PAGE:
If you live in a metropolitan city as large as mine (Atlanta), you get the idea that every community has a mega-church, or, at the very least, you’re a stone’s throw from a town that has one. Not so, according to a Duke University study1 researching America’s congregations.
Of course I was aware that mega-churches (1,000 or more regular participants) are not the norm, but it was eye-opening to me how skewed the statistics are against them.
Let me break it down for you:
59% of all churches ………..7-99 regular worshippers
35% of all churches………………..100-499 regulars
4% of all churches……………..500-999 regulars
2.5% of all churches…….1,000 + regular attenders
The research actually shows the median size of churches in the U.S. is 75 weekly worshippers. The study did extrapolate that the amount of mega-churches is rising rapidly though still far, far from the number of smaller to mid-sized congregations.
Nearly a third of my lifetime was spent in a mega-church context. In Hammond, Indiana my childhood church was a whopping 10,000+ in weekly attendance. Next, I was saved and baptized and called to preach in my early teens at a Decatur, Georgia congregation of 2,000. My college experience included membership in a church of nearly 10,000.
For two-thirds of my time on this planet, the average size church I’ve either pastored or participated in has been around 225. If I only tabulated those congregations I served as senior pastor, the number would fall to 100 on average.
Most weeks of my 17 years as pastor I felt like a failure because I could never seem to “grow a church” in league with what I felt was the national trend. I was not alone in my tribe. Later, I found out that – alarmingly – 70% of pastors wish they could resign their work posthaste, if only they knew they could support their families.2 40% do so eventually. Thankfully, I never went there. Perhaps it’s because I felt incapably trained to do anything else but preach. Perhaps, but perhaps not.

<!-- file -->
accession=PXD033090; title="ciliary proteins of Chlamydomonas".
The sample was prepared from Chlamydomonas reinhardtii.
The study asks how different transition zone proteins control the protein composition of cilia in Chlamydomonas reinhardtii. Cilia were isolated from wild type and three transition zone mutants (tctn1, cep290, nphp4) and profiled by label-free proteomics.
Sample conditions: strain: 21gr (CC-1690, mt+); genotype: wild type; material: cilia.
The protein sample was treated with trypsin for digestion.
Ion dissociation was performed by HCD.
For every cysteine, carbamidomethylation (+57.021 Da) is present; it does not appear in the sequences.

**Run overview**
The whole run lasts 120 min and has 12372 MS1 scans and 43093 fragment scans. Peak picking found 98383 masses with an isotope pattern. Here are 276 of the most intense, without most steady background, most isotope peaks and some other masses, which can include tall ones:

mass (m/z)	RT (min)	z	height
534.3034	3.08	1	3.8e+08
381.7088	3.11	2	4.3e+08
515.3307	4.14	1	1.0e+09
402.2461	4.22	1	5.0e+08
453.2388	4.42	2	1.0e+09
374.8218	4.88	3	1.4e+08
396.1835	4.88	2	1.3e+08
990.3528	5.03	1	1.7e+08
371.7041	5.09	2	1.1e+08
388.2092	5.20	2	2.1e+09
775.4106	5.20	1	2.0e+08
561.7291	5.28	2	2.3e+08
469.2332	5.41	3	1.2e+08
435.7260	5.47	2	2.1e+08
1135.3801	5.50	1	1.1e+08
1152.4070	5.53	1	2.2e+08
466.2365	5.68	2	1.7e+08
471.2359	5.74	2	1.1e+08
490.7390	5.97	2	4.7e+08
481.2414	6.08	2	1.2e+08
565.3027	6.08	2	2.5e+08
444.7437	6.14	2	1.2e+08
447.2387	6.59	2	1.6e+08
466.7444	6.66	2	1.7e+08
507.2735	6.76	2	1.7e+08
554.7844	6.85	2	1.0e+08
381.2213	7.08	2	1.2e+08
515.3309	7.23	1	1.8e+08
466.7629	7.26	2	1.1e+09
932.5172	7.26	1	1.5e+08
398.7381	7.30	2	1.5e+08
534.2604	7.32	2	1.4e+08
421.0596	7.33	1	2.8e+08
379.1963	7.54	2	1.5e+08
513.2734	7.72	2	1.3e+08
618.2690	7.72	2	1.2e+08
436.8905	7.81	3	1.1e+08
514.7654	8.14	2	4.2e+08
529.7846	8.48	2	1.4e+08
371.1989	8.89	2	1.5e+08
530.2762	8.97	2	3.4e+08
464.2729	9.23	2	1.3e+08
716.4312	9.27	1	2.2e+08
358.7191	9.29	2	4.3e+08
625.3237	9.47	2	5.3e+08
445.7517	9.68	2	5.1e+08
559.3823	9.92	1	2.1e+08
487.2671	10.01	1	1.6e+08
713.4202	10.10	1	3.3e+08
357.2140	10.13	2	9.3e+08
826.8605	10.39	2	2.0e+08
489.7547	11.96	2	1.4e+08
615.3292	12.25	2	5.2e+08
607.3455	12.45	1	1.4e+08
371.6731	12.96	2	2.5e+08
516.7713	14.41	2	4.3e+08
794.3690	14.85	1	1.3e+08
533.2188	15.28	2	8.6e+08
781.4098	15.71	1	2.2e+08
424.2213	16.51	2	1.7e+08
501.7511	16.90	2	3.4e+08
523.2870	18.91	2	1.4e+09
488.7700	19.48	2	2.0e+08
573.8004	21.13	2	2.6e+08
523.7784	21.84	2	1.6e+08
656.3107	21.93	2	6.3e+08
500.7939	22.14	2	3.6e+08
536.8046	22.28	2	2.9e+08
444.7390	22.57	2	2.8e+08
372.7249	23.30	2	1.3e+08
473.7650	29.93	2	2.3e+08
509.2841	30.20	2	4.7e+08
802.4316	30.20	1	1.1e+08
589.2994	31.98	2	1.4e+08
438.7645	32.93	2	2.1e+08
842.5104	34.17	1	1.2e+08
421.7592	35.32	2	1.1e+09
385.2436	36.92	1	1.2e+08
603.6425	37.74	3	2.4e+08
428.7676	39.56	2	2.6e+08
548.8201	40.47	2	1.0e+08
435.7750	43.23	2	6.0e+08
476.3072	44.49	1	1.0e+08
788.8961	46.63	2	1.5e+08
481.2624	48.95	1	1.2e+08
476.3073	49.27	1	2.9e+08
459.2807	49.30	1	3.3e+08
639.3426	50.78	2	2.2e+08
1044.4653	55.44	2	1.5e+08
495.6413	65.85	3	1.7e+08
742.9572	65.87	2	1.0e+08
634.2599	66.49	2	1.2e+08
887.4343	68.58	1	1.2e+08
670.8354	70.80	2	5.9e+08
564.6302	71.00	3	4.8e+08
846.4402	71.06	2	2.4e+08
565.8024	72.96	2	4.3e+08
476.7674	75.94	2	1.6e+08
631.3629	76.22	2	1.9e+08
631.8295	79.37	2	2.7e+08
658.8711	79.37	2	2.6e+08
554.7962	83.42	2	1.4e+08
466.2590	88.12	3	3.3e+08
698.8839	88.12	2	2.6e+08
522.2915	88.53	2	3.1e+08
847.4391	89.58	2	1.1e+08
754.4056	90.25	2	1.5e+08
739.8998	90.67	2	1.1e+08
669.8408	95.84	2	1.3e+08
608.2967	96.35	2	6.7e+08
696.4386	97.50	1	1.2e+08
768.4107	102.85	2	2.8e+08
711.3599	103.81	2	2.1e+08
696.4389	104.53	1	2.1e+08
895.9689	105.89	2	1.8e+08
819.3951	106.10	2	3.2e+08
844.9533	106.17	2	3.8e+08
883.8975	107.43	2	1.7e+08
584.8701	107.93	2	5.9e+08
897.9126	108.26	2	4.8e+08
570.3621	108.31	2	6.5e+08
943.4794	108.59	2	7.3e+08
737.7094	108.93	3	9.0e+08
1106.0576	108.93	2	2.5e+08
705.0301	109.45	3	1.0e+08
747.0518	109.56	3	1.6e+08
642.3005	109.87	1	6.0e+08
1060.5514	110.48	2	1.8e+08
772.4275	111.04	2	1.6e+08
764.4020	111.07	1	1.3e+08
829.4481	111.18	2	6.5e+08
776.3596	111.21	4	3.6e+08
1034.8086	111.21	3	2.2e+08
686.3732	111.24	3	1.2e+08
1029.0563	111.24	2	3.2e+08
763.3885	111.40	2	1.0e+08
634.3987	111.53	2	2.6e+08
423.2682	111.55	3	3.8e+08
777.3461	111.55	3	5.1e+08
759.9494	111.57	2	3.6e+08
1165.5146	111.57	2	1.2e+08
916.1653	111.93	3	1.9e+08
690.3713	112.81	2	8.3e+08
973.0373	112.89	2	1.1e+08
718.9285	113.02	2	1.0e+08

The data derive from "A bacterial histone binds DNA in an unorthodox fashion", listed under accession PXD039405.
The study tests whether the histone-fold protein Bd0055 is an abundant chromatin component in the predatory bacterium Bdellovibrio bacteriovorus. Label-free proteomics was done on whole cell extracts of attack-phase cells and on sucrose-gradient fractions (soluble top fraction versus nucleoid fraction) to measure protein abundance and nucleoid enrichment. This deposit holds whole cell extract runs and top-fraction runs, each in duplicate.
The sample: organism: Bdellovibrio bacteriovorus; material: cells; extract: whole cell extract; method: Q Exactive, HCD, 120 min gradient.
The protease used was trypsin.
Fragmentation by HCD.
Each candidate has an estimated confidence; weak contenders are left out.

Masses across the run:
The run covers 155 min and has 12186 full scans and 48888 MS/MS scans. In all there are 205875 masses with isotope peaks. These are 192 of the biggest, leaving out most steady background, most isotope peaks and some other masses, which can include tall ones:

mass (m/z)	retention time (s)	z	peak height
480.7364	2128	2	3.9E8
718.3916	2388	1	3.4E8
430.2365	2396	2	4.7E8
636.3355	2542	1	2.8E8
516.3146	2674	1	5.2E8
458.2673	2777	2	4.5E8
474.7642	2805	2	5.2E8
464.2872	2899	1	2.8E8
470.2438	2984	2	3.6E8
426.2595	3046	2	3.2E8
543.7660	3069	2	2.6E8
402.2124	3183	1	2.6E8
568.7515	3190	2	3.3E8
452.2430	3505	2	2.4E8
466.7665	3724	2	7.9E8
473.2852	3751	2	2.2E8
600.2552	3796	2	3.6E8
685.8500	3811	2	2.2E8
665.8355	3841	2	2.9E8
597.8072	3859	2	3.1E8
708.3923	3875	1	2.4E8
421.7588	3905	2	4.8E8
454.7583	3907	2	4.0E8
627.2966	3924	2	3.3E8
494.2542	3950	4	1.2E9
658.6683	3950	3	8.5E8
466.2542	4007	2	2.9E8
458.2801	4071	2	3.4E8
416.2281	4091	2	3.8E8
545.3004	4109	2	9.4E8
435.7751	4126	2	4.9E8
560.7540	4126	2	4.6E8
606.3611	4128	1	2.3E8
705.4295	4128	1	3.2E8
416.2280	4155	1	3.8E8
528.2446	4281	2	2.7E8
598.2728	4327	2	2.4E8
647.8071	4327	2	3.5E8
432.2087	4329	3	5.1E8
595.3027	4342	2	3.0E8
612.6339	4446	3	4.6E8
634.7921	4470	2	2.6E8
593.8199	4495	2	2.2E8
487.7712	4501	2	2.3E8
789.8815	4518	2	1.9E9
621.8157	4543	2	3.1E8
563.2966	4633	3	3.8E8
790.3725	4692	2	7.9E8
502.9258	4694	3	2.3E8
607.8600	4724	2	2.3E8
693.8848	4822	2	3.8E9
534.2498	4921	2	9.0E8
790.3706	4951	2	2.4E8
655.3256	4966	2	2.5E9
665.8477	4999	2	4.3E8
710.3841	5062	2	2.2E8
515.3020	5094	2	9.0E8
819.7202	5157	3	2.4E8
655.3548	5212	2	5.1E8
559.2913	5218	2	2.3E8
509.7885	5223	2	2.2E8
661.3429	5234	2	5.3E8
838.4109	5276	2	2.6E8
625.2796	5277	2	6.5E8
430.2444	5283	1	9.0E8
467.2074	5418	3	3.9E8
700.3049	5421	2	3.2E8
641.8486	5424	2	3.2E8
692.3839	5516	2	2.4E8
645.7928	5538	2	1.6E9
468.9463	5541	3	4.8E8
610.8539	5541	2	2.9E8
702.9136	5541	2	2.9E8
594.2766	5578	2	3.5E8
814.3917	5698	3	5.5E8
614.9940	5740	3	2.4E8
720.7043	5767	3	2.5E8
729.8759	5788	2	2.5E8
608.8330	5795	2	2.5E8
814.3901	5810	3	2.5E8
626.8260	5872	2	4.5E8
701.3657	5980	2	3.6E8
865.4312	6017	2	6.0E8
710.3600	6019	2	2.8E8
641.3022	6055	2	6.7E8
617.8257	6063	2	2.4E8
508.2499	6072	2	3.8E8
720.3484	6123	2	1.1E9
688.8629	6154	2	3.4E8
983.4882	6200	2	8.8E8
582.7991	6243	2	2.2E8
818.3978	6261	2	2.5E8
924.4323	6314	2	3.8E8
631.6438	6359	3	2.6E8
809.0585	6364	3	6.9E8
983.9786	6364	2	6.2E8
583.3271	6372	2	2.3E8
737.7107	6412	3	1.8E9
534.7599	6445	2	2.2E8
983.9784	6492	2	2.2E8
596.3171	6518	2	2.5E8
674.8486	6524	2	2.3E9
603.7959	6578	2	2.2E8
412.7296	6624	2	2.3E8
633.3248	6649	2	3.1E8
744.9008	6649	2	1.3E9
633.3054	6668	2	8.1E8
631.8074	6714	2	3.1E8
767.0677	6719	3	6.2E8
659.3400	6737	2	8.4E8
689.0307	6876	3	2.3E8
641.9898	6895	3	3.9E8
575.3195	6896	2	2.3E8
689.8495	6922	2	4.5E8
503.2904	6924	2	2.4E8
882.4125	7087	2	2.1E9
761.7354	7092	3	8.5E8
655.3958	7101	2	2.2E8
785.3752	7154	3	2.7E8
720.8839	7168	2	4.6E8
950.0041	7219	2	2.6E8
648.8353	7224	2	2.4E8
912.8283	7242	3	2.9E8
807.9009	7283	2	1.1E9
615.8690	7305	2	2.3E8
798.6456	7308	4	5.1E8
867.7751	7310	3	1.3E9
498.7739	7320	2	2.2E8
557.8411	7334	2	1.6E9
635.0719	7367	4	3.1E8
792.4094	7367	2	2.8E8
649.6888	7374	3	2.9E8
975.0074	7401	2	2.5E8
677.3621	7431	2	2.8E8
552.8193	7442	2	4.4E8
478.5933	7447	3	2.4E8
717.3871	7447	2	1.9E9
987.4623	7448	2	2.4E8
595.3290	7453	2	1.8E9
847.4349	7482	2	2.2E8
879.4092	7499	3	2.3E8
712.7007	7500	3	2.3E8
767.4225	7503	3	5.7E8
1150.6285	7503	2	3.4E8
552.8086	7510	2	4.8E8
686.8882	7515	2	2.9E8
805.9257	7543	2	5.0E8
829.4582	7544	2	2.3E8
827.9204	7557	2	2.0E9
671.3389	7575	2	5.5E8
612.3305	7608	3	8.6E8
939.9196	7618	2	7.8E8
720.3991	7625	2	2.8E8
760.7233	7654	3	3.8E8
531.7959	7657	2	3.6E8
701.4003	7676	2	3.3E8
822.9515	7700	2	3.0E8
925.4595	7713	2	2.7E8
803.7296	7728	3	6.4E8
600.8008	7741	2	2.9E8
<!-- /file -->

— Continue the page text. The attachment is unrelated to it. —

My favorite thing on earth is to expound the scriptures to hungry hearts and am loathe to picture myself in any other enterprise. That, and I’m pretty adamant about my call, which was pretty doggone supernatural. And my wife is awesome.
These days, I’m nearly 55 and I don’t have a church per se, but I still rock the pastor role pretty heavy – just in a more reduced and relaxed context.
I’m learning the living room serves as a pretty awesome sanctuary for hungry hearts. I do a lot of “Father Tim-type”3 shepherding and caring of souls one-on-one, and I be loving it! Local church ministry could’ve destroyed my marriage. I say ‘could’ve’ because (again) my wife is too awesome for words. I devoted so much of my soul to the work I often had only leftovers for Sandy and Graham. It was pretty telling when – three years after my resignation – Sandy looked over at me as we sat in our ‘sanctuary’ one afternoon and said
I can tell you like me again.
Well, how do you do, Scott…
For me, that was pretty darn eye-opening. I think we’ll remain in the lowest quadrant of the 59% for now. This is my lot – and it’s a lot. Ministry is cool again.
1 Duke University’s 2010 National Congregations Study
2 Schaeffer Institute of Church Leadership Development
3 Jan Karon’s Mitford novels have refreshed and repurposed me in ministry like no other. I’m grateful to that nurse who lent me her copy of the first volume back in 2006. She’ll never know what she did for my dry soul.